Hit Scan vs. Projectiles in FPS Games
There are two types of weapons in first person shooter games. Hit scan weapons and projectile weapons. In this article, we will explore the differences between the two, briefly discuss their history and then finish with hit scan and projectile aim training.
Hit scan weapons instantly register. Once fired, the virtual bullet hits instantly – or at least as fast as the server will allow. Wherever your crosshair happens to be pointing when you press fire, is where your shot will land. Once upon a time, this was the way all fps games worked. It requires less processing power and is more robust in high-lag situations. Aiming hitscan weapons is more straightforward - literally point and click.
Advances in computing power led to the projective models. Real world ballistic models can be simulated. Now projectiles can move through virtual space with realistic physics. This adds an additional variable of difficulty when aiming - particularly when firing over long distances.
Some games use hit scan. Others use projectiles. Even others use a combination of both hitscan and projectile. For instance, in Overwatch Ana’s rifle fires a projectile when unscoped. However, when the same rifle is zoomed in, it becomes a hitscan weapons.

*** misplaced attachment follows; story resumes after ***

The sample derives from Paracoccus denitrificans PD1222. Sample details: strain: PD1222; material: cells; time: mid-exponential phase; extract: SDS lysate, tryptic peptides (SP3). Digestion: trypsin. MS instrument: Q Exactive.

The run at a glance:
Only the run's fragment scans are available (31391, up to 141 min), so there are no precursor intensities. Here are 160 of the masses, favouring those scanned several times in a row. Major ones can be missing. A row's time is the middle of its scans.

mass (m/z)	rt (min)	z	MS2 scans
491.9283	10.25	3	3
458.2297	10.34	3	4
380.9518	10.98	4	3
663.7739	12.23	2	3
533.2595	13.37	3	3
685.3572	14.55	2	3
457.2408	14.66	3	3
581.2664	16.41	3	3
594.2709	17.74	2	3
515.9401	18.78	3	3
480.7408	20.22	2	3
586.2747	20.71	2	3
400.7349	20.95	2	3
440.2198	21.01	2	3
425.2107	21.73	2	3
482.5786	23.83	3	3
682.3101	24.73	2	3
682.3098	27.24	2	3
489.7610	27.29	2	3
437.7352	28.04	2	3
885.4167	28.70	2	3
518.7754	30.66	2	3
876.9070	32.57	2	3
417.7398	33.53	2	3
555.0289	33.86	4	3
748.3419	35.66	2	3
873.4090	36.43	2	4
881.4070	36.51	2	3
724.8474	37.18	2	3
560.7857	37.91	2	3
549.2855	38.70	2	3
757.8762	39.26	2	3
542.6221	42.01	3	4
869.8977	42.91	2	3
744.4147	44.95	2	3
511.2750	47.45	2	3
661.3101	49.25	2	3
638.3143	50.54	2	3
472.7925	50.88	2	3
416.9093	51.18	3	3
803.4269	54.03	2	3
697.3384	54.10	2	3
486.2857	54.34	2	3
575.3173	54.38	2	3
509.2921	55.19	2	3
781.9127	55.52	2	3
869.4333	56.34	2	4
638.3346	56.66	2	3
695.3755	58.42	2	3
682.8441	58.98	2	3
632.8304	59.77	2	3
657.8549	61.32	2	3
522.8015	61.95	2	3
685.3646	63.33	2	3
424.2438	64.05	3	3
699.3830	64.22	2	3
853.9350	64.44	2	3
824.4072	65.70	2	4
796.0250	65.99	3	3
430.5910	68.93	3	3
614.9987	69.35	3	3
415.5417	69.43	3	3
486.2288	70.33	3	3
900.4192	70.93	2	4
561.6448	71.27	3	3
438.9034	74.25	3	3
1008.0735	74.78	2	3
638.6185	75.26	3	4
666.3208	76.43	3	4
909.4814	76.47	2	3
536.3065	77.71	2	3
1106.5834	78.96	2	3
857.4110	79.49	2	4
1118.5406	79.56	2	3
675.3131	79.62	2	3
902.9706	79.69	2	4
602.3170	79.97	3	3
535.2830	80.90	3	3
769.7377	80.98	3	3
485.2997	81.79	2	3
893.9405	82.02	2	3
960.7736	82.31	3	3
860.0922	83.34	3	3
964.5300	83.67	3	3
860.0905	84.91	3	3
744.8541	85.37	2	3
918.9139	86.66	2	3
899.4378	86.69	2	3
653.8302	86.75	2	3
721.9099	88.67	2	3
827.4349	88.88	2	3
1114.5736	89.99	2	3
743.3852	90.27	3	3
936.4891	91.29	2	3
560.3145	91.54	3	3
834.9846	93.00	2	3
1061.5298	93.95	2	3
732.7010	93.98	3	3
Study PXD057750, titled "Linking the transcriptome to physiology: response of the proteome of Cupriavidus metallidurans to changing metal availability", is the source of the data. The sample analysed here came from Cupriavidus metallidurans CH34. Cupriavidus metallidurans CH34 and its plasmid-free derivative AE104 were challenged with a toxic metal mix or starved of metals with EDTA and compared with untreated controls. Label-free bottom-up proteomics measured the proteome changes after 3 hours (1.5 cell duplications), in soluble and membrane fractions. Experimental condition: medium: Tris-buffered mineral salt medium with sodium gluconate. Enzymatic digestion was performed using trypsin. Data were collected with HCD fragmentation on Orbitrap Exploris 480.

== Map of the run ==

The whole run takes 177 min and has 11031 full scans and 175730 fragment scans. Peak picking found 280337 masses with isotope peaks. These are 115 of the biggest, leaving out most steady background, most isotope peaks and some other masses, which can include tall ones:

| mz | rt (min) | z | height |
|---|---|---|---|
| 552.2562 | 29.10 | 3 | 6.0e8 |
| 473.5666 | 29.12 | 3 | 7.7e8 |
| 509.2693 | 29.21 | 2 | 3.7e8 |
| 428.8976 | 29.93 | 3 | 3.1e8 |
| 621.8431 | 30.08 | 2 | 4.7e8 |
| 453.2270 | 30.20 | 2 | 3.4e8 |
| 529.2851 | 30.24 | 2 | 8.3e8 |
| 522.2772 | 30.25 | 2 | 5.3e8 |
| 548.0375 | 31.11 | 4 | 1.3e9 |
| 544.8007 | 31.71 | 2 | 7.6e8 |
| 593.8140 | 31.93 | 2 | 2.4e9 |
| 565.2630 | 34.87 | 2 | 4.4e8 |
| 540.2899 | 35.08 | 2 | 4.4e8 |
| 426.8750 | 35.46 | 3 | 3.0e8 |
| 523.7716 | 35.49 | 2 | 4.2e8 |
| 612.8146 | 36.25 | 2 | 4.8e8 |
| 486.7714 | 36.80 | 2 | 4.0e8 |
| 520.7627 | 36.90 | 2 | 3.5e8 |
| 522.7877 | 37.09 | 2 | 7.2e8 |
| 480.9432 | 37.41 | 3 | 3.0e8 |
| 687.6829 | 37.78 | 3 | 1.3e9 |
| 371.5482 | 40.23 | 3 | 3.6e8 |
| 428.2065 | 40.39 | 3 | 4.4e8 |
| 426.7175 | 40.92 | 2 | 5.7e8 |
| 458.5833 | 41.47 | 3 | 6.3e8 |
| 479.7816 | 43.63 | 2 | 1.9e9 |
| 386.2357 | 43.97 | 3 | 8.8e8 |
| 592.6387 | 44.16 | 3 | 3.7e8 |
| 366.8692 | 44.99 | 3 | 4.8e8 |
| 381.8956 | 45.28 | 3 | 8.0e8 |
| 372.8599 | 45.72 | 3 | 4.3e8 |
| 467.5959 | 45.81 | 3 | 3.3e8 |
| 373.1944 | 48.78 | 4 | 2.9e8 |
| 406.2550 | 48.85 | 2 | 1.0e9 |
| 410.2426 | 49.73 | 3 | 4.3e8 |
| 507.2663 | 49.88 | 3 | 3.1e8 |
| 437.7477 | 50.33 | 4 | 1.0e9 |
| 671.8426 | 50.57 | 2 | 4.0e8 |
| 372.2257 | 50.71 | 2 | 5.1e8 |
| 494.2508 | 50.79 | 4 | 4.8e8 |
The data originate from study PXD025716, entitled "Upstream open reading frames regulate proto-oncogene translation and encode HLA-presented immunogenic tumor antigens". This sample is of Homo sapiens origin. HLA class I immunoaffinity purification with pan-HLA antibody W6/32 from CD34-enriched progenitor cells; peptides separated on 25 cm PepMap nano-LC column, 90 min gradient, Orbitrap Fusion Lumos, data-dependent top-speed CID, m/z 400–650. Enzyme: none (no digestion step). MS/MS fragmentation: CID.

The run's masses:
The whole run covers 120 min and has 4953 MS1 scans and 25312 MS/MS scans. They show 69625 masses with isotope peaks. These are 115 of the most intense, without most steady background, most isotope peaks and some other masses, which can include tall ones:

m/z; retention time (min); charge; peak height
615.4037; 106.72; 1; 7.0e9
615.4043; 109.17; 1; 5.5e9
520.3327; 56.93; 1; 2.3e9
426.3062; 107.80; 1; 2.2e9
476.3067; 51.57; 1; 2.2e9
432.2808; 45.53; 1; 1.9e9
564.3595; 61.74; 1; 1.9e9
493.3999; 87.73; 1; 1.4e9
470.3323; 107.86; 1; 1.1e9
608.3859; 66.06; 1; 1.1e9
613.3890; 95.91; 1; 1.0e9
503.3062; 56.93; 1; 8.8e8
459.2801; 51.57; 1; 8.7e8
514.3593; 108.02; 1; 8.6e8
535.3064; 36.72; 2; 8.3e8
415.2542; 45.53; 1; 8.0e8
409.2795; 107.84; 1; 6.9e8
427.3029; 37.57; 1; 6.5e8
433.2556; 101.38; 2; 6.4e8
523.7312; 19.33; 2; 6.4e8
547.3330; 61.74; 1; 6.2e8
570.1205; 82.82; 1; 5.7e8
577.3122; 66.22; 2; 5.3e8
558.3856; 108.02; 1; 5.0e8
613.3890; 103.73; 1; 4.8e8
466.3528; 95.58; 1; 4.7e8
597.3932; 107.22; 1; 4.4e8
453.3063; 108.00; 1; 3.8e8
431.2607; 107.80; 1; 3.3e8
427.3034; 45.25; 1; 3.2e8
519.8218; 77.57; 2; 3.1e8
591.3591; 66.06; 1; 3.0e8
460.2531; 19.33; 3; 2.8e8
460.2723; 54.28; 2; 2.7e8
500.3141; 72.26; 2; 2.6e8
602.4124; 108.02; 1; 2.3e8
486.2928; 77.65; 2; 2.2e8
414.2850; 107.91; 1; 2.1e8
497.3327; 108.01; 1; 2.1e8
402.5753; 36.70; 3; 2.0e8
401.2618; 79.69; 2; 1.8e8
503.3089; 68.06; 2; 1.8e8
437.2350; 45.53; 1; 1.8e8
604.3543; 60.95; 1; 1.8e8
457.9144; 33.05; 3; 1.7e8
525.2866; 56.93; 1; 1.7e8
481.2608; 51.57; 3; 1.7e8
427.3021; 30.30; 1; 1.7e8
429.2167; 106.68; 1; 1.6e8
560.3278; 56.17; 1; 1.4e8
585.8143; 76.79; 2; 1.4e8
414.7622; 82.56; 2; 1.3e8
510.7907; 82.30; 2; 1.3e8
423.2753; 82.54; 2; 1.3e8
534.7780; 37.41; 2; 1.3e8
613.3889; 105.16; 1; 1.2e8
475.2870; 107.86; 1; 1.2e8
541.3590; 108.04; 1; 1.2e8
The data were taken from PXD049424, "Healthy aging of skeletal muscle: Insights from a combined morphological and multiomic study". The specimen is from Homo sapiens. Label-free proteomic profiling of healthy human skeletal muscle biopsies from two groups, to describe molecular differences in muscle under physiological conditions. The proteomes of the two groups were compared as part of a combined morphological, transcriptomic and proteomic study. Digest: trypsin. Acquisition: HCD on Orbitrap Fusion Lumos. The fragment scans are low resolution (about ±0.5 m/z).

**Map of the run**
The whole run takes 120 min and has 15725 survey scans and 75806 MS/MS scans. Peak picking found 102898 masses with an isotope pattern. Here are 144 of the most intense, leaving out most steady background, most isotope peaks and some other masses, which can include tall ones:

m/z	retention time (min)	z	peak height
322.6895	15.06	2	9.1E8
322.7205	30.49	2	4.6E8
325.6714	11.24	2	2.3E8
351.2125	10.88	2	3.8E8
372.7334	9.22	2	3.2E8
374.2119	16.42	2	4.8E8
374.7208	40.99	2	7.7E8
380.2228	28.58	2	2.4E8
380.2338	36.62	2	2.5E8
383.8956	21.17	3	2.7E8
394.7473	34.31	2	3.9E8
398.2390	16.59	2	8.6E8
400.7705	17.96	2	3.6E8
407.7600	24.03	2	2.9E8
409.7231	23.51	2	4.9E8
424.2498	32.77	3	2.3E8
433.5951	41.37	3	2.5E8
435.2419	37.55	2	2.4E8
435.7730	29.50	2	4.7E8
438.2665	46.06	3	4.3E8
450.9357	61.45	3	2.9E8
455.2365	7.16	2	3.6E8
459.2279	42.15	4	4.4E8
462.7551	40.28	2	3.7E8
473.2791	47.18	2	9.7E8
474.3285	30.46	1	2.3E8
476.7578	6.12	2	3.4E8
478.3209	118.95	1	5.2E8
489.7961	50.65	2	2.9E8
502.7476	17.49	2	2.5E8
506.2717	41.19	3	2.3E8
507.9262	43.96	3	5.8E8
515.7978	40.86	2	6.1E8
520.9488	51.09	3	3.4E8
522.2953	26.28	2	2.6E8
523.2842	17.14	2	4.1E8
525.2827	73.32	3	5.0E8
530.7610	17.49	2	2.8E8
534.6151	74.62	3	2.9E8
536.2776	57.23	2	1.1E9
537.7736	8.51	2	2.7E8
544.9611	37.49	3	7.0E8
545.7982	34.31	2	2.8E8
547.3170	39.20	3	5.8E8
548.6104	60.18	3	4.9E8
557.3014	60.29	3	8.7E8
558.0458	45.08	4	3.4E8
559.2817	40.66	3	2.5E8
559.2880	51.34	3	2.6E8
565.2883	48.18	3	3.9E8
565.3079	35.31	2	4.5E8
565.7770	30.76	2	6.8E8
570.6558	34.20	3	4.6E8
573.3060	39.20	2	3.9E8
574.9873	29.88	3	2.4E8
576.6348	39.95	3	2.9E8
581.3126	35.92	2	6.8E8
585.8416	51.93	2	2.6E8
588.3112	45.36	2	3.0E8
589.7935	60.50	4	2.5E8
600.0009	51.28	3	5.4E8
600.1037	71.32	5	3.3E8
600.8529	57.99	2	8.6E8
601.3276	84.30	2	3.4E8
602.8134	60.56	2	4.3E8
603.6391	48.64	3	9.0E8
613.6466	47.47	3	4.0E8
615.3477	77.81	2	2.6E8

Ana photo from Overwatch Media
Projectile weapons travel much slower than they would if they were real. The means projectiles can potentially be dodged. Ignoring realism for a moment, this ability to dodge adds an extra layer of skill (and fun?). Particularly in games which use an isometric third-person view (such as FortNite).
Which is preferable, projectile or hitscan?
Back in the day, the most popular multiplayer first-person shooter games all used hitscan. With the notable exception of Soldier in Team Fortress 2, (and I suppose Quake) most older pro-gamers will have a lot more hours invested into hitscan aiming. It was a while before projectile based aiming had a significant presence in pro-level games (outside of rocket launchers and grenades). Battlefield was probably the turning point for projectile popularity.
One of the criticisms of early hitscan based games was that it allowed pro-aimers to dominate. The AWP sniper rifle was dominant in the hands of a good aimer. 1-hit 1-kill was the name of the game.
By moving sniper rifles to a projectile model (as in Fornite and PUBG), it massively increased the skill cap. Long-range kills become a careful balance of skill, anticipation, and luck. And arguably far more satisfying when you landed a long-range shot.
How to Improve Your Hitscan Aiming Skills
How to Improve Your Projectile Aiming Skills
Aiming.pro doesn’t yet support projectile-based aim training but we hope to offer it soon. In the meantime check out some (Overwatch) projectile aiming tips here.
Let us know your thoughts on hitscan vs projectiles over in the Discord Channel.